UPDATE: Cliff Lee to the Yankees "is just about done"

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UPDATE: Buster Olney reports that, according to an executive involved in the talks, the Cliff Lee-to-the-Yankees deal “is just about done.”  Wow. This is actually happening.

5:42 A.M.: Joel Sherman of the New York Post dropped a bomb this morning, saying that the Yankees are “on the brink” of landing Cliff Lee from the Seattle Mariners.

The details are slim, but Sherman says that the deal would involve a package that includes top prospect Jesus Montero. There is no indication of who else would be involved.  Notably, Lee is scheduled to pitch against the Yankees tonight in Seattle.

The Yankees landing Lee would be a shock given that even the most overheated reports this week have them merely (altogether now) kicking the tires on the Mariners’ ace.  At best people figured that the Yankees were trying to make the price of Lee higher for, say, the Twins or the Mets.  That they may be about to swoop in and land Lee is nothing short of astounding.

And nothing short of demoralizing, frankly. Demoralizing for the Mets who, even if they themselves could not get Lee probably don’t want to see the Yankees get him, thereby stealing his thunder. Demoralizing for anyone in the AL who thought that getting Lee would help them out in a short playoff series against the Yankees.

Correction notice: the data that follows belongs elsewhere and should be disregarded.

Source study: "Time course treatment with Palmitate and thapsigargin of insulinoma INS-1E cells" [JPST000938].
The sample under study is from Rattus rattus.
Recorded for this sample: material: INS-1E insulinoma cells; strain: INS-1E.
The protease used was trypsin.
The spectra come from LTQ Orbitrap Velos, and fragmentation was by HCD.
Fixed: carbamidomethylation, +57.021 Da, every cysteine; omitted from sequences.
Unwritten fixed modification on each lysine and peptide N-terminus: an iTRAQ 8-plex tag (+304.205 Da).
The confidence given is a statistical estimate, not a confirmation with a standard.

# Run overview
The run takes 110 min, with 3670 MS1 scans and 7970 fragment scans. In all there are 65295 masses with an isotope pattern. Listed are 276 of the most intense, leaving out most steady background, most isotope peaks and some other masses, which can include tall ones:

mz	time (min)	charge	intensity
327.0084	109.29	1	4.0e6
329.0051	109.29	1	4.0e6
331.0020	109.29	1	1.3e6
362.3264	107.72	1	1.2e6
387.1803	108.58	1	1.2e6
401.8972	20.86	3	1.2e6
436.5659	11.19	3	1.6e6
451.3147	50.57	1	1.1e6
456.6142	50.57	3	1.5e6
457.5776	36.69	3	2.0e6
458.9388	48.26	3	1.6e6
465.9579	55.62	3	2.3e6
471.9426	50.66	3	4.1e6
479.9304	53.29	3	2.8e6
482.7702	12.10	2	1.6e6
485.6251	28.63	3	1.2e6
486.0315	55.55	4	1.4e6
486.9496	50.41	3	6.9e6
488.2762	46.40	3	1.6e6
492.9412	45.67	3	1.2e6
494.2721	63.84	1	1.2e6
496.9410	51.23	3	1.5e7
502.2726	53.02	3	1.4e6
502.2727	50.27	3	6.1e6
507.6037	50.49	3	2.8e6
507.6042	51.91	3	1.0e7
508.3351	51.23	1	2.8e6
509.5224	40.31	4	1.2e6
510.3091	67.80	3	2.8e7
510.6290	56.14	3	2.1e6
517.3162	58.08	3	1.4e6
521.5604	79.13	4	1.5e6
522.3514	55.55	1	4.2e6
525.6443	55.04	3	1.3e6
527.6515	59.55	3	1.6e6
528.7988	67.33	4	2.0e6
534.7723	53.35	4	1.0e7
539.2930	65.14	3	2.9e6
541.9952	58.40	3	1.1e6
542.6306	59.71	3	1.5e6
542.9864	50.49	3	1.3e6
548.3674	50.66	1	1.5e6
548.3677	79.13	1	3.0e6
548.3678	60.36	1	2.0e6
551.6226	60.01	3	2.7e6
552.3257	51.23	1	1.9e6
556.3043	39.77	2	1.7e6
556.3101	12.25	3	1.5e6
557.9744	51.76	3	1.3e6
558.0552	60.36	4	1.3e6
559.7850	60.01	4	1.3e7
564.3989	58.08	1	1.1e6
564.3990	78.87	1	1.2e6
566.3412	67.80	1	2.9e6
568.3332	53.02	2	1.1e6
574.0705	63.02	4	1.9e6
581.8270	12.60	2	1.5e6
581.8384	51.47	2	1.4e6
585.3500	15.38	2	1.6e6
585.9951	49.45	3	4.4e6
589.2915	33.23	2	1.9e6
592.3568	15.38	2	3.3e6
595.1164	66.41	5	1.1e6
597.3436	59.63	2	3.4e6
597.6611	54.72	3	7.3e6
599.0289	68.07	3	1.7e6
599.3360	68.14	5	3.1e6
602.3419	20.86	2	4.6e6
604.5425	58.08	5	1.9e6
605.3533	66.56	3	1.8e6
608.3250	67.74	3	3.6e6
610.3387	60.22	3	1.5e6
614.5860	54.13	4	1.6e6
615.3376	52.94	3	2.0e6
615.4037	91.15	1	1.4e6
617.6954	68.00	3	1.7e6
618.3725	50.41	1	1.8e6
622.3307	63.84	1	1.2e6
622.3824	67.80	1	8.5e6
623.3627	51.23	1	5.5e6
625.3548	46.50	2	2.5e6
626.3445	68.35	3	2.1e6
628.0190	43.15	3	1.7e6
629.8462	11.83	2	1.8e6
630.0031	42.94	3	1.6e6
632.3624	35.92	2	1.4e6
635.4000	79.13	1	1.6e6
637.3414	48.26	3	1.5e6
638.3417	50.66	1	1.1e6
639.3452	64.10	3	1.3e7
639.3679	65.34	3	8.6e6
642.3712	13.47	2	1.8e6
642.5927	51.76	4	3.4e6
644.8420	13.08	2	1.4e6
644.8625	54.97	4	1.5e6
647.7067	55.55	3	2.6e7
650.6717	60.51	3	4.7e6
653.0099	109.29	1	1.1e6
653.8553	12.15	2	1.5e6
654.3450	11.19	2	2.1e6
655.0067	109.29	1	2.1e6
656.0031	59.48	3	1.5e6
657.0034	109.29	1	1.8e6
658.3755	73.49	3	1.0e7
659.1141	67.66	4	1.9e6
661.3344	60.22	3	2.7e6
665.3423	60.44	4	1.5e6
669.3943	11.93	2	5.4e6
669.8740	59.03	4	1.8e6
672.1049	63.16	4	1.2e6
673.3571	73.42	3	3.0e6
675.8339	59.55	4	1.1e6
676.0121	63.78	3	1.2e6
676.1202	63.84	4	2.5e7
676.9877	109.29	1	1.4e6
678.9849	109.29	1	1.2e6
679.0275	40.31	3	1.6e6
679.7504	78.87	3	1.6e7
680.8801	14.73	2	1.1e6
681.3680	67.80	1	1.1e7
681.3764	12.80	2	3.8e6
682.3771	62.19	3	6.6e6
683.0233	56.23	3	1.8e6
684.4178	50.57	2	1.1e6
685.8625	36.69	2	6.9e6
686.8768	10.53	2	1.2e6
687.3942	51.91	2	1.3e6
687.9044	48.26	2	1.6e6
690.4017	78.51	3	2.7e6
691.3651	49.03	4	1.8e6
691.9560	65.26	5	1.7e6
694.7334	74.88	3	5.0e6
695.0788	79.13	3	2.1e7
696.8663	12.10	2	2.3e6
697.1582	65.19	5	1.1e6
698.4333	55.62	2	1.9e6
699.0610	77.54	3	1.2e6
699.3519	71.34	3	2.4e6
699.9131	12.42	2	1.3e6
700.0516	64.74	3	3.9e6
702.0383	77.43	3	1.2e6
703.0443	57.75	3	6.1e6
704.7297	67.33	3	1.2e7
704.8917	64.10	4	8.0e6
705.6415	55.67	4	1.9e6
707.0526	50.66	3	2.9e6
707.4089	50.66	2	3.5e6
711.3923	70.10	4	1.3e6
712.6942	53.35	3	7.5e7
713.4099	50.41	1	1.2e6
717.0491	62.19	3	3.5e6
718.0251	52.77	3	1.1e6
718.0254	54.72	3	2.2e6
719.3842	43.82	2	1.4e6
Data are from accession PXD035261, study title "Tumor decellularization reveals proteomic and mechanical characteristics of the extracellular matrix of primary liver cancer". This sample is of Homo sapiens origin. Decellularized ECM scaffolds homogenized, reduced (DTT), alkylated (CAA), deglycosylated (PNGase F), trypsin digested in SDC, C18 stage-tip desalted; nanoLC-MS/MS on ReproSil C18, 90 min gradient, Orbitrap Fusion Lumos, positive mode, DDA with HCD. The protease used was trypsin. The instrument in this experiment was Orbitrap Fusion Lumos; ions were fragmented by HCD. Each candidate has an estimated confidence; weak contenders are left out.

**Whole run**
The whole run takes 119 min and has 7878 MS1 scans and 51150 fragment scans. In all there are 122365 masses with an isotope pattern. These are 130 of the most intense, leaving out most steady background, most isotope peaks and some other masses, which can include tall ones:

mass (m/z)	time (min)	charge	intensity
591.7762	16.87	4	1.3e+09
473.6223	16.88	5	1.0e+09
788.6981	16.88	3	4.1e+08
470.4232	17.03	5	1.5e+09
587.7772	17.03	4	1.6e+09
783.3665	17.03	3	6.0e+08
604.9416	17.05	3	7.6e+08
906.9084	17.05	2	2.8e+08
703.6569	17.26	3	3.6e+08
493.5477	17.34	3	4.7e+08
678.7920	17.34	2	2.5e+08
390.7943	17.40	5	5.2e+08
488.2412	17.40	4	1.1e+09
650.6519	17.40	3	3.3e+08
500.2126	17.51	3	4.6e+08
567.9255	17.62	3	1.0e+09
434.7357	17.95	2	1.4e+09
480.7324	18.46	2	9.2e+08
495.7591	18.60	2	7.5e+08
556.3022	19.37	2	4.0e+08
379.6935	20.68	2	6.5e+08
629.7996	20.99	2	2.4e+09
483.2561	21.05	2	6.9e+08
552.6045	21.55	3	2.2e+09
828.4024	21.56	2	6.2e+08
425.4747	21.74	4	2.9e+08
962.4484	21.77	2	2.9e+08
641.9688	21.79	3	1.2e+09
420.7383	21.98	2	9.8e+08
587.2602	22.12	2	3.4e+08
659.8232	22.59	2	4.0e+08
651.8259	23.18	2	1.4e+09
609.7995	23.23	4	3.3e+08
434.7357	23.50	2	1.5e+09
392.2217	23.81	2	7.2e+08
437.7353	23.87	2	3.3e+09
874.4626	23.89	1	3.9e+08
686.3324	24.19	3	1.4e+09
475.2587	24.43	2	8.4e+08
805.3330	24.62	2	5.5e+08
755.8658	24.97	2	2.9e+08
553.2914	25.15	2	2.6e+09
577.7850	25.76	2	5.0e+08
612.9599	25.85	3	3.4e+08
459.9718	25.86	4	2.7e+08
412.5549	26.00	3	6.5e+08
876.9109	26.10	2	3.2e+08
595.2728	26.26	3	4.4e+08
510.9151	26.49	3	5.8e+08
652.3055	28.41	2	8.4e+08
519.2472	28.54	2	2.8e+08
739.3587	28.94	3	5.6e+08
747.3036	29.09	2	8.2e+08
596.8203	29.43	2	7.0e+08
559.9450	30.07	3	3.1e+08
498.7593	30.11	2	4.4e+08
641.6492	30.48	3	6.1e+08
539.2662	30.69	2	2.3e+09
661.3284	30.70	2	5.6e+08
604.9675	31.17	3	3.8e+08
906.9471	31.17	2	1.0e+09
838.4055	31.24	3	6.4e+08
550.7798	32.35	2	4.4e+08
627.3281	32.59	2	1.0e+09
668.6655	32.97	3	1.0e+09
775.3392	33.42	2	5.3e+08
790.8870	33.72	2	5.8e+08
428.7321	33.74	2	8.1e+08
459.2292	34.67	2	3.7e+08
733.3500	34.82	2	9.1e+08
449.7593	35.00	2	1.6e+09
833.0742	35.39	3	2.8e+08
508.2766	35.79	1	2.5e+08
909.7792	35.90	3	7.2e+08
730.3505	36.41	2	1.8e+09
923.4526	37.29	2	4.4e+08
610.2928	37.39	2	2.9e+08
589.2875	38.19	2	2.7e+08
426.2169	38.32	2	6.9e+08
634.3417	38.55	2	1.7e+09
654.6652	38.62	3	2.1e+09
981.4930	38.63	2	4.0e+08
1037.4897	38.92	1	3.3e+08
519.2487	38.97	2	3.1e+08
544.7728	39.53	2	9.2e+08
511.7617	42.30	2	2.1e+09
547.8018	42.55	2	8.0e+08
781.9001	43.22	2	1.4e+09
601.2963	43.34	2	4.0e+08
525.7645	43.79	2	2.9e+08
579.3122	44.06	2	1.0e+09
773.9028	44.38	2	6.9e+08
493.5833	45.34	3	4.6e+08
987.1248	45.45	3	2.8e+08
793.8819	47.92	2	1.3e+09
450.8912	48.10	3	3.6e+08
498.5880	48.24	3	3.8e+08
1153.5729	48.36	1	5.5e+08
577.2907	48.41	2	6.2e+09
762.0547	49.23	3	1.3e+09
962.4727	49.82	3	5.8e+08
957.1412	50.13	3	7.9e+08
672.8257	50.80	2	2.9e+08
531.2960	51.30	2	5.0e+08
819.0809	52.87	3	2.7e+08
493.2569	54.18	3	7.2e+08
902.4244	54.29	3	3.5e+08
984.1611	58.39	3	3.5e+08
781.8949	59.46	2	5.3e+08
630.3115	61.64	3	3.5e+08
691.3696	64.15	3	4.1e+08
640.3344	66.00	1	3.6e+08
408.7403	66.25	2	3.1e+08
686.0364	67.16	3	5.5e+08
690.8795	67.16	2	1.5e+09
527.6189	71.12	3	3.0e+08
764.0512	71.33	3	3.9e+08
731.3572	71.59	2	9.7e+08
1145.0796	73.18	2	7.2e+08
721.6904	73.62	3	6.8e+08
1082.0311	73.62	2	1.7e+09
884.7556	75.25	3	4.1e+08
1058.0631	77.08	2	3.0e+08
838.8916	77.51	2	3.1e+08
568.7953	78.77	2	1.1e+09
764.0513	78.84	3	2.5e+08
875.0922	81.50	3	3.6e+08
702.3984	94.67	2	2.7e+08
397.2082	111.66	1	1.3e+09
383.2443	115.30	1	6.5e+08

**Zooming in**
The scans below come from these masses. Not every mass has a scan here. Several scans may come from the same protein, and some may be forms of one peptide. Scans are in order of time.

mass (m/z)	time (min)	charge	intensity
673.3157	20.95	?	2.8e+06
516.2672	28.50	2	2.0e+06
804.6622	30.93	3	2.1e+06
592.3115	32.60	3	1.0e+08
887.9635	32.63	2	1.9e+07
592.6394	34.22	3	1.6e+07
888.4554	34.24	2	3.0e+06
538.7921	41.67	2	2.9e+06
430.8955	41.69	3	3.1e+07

And maybe most of all, demoralizing to sports fans in general. Indeed, a day after living through the LeBron James experience — which Will Leitch apty described as something that makes one “feel extremely stupid to be a sports fan” by virtue of the unnecessary excess involved — the idea of the richest team landing the richest trade deadline prize when they don’t even really need starting pitching isn’t going to sit well with a lot of fans.

Don’t get me wrong: the Yankees are playing by the rules here and should
not be expected to merely stand pat while their competition improves. But don’t for a minute think that their landing Cliff Lee won’t spark a fairly significant uproar.

Bruce Bochy announces he’s going to retire at the end of the season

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Bruce Bochy just told reporters at spring training in Scottsdale that he plans to retire following the 2019 season.

Bochy’s Giants are certainly in a transitional period right now. They aren’t calling it a rebuild in San Francisco, but it’s hard to see how what they’ve done this offseason and what sort of talent they have in house right now amounts to a contender. If there will be a more thorough restructuring or reshuffling or — gasp! — even a rebuilding, it’ll likely be a lengthy one. Bochy will turn 65 during the 2020 season and, after 25 years on the bench, he may simply not have the desire to put in the kind of time such a rebuild will take.

But what a 25 years it’s been.  He managed the Padres from 1995 through 2006 and took the Giants over in 2007. He led San Diego t the 1998 NL Pennant and has, obviously, led the Giants to three World Series titles, in 2010, 2012 and 2014. For his career he has a record of 1926-1944.

Given those three rings, however, he will likely be inducted into the Hall of Fame at his first opportunity.